That being said, this race tends to have the feeling of Daytona or a Talladega. Although Charlotte is most certainly not a superspeedway, the elements that come into play for this race make the drivers drive like it is. Between the money and running under the lights, the All-Star race most certainly doesn’t disappoint. One this that is tough is that these conditions create an air of unpredictability. Drivers don’t necessarily race with the same strategy that they’ll use for the big race coming up in a week and a half. They’re focused on the money, and who could blame them? Coming up with a winner here can tend to be a bit trickier than for the main event because of all of these variables. Do we look at who’s historically good at Charlotte and other intermediates? Do we look at current running positions and this year’s results? Or do we look at a combination of these things? I think that there’s a little bit of both involved. While there’s an element of uncertainty, there are also those drivers who are just solid on the intermediate tracks and know what they’re doing. Here’s a look at my picks to win this weekend:
My Pick to Win: Kyle Busch
Middle of the Road Pick: Kyle Larson
Dark Horse Prediction: Ryan Blaney
Kyle Busch is just on top of it when it comes to being competitive and aggressive when necessary. He’s got what it takes to pull off a win while being bold enough to hold his own but smart enough to stay out of trouble. He’s my pick to win this weekend. On the other hand, we have Kyle Larson. While he’s got some penalties to overcome from Kansas, he’s always a solid contender at the All-Star race. He has almost won on more than one occasion. Look for him to be at the front of the pack this weekend. Finally, Ryan Blaney is a force to be reckoned with. This guy is showing that he’s got talent across the board on all types of tracks. With nothing to lose this weekend, maybe he’ll throw it all on the line. He’s doing a great job staying up in the points, and while this isn’t a points race, it will definitely give the drivers some much-needed seat time.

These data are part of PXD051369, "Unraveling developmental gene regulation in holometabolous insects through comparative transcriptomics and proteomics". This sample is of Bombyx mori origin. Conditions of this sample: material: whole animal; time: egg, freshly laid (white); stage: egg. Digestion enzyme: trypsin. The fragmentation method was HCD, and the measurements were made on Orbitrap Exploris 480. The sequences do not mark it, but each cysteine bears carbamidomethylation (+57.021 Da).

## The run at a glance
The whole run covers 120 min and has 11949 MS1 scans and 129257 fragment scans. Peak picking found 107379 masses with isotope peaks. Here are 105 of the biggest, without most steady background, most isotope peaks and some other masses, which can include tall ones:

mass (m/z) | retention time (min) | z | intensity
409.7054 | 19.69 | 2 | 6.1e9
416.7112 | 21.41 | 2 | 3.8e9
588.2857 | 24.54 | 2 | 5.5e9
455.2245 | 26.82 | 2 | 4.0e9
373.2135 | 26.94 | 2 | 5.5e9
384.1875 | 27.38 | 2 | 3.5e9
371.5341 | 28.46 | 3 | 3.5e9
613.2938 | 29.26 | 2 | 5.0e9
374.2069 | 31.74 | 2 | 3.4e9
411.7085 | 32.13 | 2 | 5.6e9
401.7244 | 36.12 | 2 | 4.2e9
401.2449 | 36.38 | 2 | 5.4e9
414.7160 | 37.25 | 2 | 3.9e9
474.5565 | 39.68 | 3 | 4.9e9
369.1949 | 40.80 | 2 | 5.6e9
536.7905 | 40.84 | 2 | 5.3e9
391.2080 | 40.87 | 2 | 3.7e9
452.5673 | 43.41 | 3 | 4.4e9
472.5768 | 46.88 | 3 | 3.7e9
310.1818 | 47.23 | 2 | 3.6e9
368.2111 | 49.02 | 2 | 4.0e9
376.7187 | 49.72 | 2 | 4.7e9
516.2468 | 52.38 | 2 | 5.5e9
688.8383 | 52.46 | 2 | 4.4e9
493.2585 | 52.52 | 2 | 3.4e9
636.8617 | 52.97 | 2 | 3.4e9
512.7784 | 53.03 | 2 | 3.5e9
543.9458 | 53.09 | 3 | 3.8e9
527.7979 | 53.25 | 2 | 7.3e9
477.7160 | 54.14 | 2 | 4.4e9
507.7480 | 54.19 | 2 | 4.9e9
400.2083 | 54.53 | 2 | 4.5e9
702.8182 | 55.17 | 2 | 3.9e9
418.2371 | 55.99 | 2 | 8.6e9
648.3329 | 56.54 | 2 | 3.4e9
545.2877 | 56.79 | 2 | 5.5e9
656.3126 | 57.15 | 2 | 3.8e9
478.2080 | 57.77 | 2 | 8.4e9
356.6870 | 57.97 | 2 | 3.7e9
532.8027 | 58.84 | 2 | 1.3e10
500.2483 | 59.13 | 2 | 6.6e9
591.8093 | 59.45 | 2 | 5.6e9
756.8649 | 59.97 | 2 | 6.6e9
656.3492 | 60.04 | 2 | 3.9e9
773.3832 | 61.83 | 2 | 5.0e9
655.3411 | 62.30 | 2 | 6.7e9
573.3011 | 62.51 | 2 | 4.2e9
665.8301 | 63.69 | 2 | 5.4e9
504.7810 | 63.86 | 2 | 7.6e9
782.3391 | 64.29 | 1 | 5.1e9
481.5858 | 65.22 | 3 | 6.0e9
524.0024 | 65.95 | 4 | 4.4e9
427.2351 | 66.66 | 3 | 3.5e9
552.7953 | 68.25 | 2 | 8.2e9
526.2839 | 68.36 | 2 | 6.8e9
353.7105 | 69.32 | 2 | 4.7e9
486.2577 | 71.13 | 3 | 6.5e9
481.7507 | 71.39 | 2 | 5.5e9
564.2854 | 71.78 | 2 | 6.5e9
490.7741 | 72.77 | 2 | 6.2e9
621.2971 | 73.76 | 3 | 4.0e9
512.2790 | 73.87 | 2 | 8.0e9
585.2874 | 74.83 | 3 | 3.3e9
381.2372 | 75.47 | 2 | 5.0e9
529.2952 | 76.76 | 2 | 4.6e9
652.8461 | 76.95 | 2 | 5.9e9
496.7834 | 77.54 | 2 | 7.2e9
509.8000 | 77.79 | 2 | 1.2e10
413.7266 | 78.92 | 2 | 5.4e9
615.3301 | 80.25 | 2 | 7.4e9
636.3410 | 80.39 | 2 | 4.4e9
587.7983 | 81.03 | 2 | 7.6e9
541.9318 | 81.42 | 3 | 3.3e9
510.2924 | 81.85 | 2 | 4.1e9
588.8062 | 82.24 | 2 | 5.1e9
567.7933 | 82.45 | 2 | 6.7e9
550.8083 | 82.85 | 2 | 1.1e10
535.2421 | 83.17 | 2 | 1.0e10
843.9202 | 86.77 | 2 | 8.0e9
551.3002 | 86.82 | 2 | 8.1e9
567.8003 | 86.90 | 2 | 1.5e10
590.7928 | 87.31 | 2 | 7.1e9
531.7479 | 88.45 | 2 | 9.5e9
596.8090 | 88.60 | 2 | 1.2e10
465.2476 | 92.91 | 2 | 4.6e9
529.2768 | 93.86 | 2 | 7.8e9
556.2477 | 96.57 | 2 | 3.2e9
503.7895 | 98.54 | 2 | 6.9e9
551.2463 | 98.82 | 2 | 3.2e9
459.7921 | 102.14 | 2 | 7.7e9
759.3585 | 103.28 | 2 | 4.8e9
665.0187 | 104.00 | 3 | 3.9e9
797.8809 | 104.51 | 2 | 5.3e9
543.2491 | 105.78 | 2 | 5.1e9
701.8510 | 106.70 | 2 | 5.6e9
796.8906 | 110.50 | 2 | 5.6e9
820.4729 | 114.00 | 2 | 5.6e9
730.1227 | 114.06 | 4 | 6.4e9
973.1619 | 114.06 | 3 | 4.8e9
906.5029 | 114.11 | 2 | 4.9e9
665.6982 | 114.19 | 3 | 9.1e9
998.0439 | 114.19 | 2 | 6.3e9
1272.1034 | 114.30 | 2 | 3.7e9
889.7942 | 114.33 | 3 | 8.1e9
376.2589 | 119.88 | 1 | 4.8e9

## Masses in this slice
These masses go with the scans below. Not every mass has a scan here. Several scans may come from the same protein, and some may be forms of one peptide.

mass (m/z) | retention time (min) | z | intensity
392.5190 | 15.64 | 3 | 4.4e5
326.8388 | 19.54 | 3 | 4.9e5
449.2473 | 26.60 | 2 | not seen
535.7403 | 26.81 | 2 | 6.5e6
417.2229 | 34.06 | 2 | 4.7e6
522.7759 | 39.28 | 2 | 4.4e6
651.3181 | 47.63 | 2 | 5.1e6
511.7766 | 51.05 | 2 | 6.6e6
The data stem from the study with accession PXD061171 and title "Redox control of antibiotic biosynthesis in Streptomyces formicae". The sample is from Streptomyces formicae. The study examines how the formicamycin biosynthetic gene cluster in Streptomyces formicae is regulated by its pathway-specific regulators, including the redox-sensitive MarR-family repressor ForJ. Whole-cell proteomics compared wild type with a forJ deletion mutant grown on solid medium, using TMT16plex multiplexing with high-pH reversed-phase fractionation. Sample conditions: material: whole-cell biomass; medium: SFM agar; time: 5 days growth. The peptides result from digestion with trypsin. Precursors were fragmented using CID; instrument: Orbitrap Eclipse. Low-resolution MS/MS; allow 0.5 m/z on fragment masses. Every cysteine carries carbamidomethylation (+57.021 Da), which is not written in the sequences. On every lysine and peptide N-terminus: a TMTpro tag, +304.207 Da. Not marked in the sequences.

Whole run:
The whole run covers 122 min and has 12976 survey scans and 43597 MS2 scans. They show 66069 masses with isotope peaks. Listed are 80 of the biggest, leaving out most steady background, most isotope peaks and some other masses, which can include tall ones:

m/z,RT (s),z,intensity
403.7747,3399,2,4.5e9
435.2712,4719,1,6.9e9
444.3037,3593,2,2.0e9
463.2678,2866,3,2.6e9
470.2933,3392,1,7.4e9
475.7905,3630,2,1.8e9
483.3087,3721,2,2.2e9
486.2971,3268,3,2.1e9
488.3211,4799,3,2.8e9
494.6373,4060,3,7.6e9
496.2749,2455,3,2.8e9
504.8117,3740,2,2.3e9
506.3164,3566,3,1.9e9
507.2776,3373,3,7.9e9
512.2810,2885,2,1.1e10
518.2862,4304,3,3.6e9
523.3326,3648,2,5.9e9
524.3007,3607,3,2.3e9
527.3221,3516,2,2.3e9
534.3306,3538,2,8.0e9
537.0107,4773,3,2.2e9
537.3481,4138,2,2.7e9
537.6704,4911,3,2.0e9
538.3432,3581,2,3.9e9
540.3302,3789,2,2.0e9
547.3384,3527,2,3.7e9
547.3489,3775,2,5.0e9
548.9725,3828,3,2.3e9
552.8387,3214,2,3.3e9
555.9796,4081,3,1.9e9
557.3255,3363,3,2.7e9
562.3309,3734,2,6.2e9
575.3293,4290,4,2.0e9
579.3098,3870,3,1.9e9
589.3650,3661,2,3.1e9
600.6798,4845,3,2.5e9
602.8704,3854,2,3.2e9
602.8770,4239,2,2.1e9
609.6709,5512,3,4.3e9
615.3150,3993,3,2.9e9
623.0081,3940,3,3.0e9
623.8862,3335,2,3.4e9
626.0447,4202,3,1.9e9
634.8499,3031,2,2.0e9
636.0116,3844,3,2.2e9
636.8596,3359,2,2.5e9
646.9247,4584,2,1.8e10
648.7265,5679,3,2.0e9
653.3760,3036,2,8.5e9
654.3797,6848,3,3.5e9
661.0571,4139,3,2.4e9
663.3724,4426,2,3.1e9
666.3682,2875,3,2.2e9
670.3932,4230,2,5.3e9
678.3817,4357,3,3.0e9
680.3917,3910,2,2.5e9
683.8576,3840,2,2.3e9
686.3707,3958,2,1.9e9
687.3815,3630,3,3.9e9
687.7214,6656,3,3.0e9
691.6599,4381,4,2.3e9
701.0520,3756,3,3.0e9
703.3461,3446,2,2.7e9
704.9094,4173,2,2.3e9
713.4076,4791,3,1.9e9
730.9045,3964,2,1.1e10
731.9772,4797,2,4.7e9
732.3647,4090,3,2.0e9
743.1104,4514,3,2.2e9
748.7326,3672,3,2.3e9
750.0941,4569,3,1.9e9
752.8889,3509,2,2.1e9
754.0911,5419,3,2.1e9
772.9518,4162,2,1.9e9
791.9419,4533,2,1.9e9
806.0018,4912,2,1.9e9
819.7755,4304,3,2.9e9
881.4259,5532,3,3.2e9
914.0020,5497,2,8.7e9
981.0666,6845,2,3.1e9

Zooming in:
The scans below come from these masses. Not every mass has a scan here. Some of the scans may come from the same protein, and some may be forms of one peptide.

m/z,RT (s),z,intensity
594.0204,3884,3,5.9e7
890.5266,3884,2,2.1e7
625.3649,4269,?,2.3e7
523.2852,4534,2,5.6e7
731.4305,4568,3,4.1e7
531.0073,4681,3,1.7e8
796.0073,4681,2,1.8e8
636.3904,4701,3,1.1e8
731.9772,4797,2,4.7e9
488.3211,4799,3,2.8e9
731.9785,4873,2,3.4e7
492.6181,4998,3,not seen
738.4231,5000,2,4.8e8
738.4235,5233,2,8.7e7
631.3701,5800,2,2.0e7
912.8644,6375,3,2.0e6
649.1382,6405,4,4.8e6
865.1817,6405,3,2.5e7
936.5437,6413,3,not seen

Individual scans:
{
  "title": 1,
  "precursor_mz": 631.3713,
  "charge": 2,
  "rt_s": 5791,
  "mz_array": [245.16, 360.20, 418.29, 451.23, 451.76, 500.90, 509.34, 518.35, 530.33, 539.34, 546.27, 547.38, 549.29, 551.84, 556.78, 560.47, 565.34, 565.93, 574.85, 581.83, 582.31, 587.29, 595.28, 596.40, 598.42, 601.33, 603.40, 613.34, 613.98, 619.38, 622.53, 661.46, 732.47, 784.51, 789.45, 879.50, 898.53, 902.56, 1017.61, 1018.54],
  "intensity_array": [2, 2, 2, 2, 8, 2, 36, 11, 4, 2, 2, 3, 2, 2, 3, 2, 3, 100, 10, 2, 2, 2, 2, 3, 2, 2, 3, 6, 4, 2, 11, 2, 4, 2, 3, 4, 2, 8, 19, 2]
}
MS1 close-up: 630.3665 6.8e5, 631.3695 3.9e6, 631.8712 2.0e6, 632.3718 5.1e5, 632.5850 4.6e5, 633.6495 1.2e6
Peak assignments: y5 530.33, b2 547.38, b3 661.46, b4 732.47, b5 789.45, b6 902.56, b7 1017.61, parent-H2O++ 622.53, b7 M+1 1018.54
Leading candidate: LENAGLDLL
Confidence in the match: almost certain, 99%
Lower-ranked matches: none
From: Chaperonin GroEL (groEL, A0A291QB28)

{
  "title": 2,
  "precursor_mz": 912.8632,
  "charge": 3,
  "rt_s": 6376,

Here are your current top 16 after last week’s race:
1. Kyle Busch
2. Joey Logano
3. Kevin Harvick
4. Brad Keselowski
5. Kurt Busch
6. Clint Bowyer
7. Denny Hamlin
8. Marin Truex Jr.
9. Ryan Blaney
10. Aric Almirola
11. Kyle Larson
12. Jimmie Johnson
13. Erik Jones
14. Alex Bowman
15. Chase Elliott
16. Ricky Stenhouse Jr.
Jimmie Johnson should take this weekend and experiment. That team needs some work. To have as many championships as they do and to be seemingly struggling this much is odd. Regardless of a new car, this is the one team that should’ve overcome the obstacles by now. Here’s to hoping this weekend provides some useful information for those guys. As you can see, Joey Logano is inching closer to Kyle Busch. Busch will utilize this weekend, I’m sure, to gain some valuable experience about current track positions, but more importantly, to win that million. Stay tuned for a great night of racing under the lights at Charlotte Motor Speedway!